Through such processes, the genetic underpinnings of intelligence, specifically, mutation load, may also increase the risk of developing AD. We discuss how specific neurobiologic features of relatively lower premorbid intelligence, including reduced metabolic efficiency, may facilitate the development of AD neuropathology. The cognitive reserve hypothesis, the most widely accepted account of the intelligence-AD association, is reviewed in the context of this larger
“The stability of the remnant polarization in the ferroelectric barrier layer is a prerequisite to applications involving ferroelectric tunnel junctions (FTJs) or capacitors. One see more of the most important issues in the pursuit of further developments in this area is to overcome the limitations due to the critical thickness, below which the ferroelectric polarization disappears. In this paper we report first-principle density-functional BVD-523 clinical trial calculations of the charge distribution and polarization in an asymmetric FTJ (A-FTJ), i.e., one with dissimilar electrodes. We found that a significant and stable polarization can be retained down to thicknesses as small as 0.8 nm (two unit-cells) in a BaTiO3
thin film between Pt and SrRuO3 electrodes, quite unlike the case of symmetric FTJs. We trace this surprising result to the large electric field produced by the charge transfer between the electrodes caused by their different electronic environments, which acts against the depolarization field and enhances the ferroelectricity, leading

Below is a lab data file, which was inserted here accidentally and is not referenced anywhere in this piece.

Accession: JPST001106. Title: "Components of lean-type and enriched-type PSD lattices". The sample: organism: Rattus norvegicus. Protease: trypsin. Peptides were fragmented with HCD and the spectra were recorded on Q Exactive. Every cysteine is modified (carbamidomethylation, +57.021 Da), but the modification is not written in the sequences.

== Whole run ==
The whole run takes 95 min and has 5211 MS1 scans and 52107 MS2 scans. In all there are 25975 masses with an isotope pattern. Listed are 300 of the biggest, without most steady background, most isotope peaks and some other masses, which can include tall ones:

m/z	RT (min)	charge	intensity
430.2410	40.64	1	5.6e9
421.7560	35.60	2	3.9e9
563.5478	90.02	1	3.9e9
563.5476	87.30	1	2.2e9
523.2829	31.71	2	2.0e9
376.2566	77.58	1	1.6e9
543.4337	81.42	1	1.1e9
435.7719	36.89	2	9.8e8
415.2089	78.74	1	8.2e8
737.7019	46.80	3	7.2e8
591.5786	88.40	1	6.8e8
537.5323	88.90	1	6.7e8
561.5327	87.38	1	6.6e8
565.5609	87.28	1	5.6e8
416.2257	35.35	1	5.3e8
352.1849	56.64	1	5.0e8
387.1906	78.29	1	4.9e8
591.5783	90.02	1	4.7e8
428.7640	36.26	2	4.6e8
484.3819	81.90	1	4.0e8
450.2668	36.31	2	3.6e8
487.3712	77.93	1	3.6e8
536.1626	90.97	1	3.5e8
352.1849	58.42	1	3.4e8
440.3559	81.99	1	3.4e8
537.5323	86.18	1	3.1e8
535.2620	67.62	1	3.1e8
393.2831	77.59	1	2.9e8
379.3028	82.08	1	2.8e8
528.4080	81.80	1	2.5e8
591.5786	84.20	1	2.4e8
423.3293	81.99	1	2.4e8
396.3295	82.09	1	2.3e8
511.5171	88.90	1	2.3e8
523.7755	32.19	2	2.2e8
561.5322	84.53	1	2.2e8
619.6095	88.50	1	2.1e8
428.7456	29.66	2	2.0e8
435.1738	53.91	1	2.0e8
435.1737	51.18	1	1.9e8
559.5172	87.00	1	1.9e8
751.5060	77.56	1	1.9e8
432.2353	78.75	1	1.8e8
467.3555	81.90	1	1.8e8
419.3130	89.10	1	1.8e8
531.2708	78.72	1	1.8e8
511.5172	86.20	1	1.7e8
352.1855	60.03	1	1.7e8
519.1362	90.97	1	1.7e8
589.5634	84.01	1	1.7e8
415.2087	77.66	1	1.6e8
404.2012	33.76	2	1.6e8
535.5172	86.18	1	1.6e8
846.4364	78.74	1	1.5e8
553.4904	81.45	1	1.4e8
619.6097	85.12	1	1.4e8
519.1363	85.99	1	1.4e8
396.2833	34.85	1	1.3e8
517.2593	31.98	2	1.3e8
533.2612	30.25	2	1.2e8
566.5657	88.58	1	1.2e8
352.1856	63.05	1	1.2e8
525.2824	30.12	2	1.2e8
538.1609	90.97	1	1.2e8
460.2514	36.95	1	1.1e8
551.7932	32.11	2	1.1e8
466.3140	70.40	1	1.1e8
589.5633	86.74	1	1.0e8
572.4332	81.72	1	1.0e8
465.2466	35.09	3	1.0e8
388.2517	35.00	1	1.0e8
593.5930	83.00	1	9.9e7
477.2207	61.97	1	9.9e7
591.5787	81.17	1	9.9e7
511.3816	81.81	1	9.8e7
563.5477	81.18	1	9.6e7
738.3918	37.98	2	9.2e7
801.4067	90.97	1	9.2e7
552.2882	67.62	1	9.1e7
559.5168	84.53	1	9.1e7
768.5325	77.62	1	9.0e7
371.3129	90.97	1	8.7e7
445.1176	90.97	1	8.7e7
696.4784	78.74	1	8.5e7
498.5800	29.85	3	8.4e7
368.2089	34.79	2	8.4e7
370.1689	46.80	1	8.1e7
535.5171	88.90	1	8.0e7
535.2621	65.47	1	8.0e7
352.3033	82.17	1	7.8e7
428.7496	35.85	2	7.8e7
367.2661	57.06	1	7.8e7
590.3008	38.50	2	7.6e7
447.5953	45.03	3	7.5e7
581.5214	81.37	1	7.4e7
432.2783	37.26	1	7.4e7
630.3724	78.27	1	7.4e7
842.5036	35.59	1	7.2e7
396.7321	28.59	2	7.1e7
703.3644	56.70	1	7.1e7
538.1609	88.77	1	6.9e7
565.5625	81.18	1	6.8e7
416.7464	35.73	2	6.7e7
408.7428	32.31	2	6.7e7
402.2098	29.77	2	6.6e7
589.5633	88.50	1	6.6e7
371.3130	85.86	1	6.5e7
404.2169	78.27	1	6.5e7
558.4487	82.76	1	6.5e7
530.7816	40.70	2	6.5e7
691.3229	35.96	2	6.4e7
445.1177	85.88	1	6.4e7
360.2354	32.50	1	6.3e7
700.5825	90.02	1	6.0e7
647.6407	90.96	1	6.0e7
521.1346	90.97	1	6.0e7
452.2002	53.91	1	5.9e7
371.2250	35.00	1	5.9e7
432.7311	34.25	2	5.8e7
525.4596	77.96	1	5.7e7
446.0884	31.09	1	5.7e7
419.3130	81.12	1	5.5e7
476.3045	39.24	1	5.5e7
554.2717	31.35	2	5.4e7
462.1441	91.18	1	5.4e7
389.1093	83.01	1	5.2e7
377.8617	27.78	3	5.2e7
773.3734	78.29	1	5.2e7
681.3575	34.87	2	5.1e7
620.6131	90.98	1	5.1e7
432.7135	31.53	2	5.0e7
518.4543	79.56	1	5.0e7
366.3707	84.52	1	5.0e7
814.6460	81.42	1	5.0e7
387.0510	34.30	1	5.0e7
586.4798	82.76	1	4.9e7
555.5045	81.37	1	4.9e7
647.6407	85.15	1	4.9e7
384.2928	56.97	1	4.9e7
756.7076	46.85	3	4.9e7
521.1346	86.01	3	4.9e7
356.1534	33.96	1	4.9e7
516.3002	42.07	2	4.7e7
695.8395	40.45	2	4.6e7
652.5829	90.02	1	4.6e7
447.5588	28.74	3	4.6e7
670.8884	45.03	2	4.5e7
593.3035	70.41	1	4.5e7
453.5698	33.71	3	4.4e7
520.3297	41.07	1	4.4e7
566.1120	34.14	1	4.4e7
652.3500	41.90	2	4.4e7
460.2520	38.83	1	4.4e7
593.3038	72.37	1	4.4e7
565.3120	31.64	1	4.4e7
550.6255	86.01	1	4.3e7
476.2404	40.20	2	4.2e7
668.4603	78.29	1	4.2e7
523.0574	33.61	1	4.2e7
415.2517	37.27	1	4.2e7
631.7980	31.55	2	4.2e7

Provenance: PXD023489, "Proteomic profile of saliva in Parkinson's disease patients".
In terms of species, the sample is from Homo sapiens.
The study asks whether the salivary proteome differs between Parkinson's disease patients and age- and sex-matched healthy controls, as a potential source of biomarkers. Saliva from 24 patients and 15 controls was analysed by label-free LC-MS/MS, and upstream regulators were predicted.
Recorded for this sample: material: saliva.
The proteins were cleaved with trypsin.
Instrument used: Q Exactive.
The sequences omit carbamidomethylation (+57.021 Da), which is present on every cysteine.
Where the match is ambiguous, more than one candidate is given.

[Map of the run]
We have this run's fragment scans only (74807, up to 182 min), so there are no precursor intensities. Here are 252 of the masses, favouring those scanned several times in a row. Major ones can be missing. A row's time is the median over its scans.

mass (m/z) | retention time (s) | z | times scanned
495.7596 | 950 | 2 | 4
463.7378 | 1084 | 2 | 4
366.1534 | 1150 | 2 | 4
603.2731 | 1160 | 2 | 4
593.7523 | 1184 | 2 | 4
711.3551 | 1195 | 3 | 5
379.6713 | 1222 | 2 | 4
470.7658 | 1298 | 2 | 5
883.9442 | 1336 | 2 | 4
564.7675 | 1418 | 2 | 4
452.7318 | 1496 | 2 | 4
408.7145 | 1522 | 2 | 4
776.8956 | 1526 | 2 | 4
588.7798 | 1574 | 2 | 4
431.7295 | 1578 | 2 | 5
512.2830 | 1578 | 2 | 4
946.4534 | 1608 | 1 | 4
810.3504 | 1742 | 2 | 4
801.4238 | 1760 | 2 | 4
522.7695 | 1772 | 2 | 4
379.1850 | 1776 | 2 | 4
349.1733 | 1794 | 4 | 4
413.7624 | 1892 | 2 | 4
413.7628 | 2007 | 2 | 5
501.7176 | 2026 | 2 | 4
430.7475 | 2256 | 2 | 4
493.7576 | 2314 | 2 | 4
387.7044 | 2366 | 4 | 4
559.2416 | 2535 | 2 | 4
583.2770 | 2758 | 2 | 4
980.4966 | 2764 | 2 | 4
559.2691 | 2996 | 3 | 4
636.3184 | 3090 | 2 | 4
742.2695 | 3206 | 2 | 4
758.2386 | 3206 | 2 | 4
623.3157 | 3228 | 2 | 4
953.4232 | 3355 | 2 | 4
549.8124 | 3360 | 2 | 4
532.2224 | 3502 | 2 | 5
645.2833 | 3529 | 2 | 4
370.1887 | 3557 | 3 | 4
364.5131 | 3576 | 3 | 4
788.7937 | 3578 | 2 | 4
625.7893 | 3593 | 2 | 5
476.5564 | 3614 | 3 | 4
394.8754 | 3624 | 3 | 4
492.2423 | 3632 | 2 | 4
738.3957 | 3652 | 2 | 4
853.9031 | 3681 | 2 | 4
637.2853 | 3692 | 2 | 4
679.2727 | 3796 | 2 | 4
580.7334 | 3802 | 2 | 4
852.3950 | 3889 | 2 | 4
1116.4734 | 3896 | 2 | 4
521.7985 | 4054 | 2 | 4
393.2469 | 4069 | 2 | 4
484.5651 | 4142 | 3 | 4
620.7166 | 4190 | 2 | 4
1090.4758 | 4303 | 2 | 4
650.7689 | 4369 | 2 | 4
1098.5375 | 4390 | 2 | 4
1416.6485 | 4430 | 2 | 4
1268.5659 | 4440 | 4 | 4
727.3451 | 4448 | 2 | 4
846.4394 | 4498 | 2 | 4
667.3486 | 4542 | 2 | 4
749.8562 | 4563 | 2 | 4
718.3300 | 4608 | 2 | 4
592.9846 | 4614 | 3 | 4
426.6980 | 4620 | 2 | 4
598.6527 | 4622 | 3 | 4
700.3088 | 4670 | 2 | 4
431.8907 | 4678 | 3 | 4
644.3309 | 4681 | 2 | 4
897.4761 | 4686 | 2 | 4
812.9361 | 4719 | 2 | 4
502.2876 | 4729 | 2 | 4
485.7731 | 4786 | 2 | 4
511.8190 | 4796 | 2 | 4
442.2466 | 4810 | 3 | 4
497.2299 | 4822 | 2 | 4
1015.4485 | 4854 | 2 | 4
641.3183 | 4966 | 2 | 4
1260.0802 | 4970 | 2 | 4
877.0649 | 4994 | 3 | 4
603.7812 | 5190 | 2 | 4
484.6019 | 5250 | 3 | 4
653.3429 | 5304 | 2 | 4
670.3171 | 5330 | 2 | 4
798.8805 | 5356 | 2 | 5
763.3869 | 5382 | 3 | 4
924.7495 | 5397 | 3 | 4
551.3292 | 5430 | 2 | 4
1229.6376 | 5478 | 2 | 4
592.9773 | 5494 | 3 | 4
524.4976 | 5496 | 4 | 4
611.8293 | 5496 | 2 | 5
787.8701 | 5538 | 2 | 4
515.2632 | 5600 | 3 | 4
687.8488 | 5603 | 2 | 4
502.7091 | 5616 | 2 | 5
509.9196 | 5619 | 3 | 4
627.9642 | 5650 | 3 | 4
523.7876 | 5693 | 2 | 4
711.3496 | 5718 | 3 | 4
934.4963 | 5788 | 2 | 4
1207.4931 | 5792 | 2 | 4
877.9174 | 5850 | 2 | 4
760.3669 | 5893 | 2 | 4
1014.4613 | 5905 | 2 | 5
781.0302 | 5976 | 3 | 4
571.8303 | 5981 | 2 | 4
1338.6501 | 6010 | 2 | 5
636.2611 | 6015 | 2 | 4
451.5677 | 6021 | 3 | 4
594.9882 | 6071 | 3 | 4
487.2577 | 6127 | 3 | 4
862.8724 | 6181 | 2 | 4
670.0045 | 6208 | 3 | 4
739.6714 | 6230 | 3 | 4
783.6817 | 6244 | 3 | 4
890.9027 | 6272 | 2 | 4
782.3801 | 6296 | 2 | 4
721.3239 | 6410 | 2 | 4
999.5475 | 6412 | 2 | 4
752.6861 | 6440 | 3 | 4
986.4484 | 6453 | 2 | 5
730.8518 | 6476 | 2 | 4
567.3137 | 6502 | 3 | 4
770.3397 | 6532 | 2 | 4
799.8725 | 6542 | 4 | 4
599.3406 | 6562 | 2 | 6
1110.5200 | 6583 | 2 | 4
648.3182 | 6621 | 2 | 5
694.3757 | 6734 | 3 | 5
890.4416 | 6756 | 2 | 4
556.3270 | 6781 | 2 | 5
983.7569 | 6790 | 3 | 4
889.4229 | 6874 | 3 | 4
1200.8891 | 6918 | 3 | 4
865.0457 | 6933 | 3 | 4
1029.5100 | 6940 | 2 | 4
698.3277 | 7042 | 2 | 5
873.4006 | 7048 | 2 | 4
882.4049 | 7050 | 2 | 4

to the reduction, or even the complete elimination of the depolarization field, leading to the vanishing of the critical thickness. We speculate that this is a general result for A-FTJs, which could be of importance to applications of ferroelectric thin films and tunneling junctions or capacitors where the presence of the critical thickness is a limiting factor. (C) 2011 American Institute of Physics. [doi:10.1063/1.3532000]“
“The build-up LGX818 MAPK inhibitor of species locally within a region by allopatric speciation depends on geographically separated (allopatric) sister populations becoming reproductively incompatible followed by secondary sympatry. Among birds, this has happened frequently in remote archipelagos, spectacular cases including the Darwin’s finches (Geospizinae) and Hawaiian honeycreepers (Drepanidinae), but similar examples are lacking in archipelagos nearer to continental landmasses. Of the required steps in the speciation cycle, achievement of secondary sympatry appears to be limiting in near archipelagos and, by extension, in continental regions. Here, I suggest that secondary sympatry might be prevented by apparent competition mediated through pathogens that are locally coevolved with one population of host and are pathogenic in sister populations.